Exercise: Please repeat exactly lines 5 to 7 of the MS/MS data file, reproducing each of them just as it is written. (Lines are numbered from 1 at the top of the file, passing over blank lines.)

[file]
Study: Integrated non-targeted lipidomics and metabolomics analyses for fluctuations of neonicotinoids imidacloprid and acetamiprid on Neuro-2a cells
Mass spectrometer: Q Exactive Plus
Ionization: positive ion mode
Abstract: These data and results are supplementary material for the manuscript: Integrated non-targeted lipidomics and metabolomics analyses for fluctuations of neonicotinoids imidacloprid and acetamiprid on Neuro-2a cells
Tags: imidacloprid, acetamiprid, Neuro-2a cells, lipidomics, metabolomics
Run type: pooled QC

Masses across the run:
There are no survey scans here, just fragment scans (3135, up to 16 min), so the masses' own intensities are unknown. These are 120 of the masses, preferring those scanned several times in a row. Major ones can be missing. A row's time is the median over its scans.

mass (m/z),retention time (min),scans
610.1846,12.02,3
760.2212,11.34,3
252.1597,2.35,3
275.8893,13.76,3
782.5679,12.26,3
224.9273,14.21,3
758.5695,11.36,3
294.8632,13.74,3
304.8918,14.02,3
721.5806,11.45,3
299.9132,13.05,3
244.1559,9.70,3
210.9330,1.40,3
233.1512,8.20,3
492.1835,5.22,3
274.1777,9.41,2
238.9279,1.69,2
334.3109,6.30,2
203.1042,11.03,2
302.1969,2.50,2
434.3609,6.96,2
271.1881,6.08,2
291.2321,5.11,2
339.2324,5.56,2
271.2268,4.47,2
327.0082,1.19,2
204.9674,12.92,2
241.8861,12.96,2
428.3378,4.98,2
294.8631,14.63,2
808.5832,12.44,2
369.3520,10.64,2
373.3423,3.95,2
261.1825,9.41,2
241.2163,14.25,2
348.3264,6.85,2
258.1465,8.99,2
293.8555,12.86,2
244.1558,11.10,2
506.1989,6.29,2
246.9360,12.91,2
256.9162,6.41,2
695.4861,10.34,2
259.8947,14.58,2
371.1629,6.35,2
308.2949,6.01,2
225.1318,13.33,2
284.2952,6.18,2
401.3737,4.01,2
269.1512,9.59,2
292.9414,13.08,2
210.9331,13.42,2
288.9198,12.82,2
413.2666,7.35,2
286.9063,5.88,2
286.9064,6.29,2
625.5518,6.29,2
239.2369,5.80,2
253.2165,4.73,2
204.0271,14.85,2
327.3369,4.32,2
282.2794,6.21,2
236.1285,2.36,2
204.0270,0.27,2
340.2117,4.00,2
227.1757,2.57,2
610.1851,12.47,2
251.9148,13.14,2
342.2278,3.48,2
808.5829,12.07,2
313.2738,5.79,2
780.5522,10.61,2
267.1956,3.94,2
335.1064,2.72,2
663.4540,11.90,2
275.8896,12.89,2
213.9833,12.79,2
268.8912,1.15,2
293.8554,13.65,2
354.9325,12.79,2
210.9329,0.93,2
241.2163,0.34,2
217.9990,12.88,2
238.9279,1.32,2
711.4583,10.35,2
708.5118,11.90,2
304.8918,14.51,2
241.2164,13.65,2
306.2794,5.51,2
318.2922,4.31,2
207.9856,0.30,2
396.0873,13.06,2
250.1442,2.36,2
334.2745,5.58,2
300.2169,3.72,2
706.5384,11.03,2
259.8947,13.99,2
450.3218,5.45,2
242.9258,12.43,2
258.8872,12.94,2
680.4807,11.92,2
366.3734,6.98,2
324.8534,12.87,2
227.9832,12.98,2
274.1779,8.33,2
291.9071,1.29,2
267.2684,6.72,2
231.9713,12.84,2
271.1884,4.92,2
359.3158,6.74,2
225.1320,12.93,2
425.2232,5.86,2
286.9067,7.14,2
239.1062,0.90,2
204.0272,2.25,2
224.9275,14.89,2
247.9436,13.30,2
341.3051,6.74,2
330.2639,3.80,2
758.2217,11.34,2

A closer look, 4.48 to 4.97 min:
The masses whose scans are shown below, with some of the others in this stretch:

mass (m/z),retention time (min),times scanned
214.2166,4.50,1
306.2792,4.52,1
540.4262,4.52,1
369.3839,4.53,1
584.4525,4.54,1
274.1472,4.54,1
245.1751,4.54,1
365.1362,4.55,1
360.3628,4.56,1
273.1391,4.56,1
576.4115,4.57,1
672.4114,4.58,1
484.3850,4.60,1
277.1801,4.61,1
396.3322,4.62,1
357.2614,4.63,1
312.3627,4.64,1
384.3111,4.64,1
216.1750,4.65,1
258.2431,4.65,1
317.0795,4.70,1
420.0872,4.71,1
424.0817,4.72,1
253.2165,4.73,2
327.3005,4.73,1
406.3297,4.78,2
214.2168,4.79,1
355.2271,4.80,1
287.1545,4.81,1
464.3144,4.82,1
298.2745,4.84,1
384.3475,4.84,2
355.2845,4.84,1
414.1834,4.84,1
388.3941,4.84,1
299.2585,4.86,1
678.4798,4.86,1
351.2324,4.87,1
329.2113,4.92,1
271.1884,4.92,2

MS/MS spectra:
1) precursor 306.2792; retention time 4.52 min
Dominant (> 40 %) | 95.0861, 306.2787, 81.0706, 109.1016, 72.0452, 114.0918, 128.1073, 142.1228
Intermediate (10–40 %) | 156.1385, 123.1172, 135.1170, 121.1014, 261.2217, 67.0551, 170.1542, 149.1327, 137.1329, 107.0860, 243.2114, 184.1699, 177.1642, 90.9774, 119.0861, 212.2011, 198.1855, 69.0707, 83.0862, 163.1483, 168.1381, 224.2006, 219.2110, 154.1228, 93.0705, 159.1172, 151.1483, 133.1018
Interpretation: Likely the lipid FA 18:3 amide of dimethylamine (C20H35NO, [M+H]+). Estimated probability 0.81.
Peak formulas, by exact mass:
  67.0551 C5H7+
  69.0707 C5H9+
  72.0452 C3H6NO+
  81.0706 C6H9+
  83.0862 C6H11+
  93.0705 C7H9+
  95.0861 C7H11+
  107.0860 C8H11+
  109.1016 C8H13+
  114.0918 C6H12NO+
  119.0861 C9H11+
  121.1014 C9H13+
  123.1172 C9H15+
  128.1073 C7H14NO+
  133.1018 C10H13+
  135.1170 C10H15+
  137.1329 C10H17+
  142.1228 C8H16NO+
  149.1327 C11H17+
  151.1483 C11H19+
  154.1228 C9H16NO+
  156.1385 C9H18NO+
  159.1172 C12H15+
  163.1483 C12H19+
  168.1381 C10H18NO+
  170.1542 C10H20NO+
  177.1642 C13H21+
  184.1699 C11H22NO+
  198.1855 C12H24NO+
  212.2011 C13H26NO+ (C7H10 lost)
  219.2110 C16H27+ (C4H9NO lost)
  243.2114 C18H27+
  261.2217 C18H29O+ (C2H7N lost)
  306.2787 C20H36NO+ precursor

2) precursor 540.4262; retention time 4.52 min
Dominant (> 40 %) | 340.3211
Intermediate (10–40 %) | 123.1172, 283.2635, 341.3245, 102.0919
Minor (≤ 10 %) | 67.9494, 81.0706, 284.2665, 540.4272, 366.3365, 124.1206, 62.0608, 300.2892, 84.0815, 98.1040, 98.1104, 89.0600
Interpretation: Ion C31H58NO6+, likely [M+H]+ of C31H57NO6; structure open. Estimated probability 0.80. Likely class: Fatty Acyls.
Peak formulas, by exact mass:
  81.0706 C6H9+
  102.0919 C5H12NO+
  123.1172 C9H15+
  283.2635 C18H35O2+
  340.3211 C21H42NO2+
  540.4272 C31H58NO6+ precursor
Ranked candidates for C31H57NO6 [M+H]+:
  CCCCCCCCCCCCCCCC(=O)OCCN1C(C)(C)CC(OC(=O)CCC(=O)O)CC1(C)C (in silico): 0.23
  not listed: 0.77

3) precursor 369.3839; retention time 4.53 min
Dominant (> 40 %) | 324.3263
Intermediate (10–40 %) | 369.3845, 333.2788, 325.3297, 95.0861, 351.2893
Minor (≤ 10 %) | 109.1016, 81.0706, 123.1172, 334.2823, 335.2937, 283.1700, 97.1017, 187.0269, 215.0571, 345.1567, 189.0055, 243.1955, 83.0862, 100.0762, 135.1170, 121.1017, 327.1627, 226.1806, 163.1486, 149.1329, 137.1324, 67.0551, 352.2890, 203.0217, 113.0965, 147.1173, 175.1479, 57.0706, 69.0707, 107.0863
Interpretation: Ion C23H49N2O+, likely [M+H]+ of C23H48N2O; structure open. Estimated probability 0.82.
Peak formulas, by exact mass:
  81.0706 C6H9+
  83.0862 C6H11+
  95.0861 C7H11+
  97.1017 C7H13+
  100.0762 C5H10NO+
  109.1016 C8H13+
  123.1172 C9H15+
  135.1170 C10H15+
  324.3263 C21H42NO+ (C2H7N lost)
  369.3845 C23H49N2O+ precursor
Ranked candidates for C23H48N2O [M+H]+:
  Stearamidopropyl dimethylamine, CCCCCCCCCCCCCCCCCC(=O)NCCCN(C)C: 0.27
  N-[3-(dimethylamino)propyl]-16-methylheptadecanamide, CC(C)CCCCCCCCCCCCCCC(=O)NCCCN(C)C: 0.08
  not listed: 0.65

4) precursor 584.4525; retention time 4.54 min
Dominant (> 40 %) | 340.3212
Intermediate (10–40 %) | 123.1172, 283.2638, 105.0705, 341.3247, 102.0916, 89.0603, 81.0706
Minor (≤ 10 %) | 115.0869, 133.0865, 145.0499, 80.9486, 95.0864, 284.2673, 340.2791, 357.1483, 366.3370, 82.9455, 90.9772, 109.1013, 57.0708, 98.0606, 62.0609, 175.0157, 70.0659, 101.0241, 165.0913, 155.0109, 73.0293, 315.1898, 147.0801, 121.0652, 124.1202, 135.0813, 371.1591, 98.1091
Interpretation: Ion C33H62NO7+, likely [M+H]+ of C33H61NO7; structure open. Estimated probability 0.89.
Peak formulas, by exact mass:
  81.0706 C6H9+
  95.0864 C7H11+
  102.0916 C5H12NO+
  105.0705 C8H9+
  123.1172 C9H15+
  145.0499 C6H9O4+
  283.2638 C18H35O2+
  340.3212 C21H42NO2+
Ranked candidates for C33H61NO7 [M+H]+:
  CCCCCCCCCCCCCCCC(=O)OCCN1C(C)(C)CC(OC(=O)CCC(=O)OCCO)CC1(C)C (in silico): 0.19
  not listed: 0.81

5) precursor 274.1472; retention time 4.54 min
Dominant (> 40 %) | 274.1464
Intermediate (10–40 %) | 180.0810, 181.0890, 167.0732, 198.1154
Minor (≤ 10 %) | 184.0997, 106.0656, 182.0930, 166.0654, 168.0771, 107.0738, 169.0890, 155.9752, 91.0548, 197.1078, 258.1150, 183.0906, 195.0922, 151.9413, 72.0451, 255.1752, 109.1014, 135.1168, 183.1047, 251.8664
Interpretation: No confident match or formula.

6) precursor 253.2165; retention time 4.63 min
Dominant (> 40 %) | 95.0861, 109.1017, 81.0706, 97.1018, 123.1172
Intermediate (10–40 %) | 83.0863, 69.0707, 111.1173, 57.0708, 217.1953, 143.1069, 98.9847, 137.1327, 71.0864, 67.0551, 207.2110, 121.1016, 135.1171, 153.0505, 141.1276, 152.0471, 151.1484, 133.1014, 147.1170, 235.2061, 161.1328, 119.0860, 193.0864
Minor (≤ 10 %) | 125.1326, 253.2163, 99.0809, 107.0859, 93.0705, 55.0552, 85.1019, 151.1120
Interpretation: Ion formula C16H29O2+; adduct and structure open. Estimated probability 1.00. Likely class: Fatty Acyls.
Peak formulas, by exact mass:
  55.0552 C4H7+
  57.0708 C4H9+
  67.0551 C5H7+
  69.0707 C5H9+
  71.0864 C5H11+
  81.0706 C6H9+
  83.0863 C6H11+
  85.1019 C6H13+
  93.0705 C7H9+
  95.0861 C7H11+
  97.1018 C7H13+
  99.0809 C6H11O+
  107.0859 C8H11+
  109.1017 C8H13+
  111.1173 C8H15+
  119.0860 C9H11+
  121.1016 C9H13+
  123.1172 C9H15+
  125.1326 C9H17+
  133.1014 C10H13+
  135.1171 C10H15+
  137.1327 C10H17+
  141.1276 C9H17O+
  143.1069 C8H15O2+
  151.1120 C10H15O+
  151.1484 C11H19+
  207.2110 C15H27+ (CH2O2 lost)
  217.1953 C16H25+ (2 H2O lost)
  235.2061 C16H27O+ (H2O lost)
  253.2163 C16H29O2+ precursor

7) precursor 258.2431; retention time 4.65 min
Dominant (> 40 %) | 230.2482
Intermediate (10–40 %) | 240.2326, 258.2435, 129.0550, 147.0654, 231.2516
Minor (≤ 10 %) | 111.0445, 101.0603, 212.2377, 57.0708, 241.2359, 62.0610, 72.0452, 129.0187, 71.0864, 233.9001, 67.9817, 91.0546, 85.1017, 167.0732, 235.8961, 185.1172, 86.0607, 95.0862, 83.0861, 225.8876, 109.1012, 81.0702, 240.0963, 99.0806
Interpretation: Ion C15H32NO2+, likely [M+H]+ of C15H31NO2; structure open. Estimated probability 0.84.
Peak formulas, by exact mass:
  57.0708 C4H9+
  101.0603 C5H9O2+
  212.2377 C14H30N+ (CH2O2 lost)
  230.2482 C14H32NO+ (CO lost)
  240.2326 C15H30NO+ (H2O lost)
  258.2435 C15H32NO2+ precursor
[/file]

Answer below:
Tags: imidacloprid, acetamiprid, Neuro-2a cells, lipidomics, metabolomics
Run type: pooled QC

Masses across the run: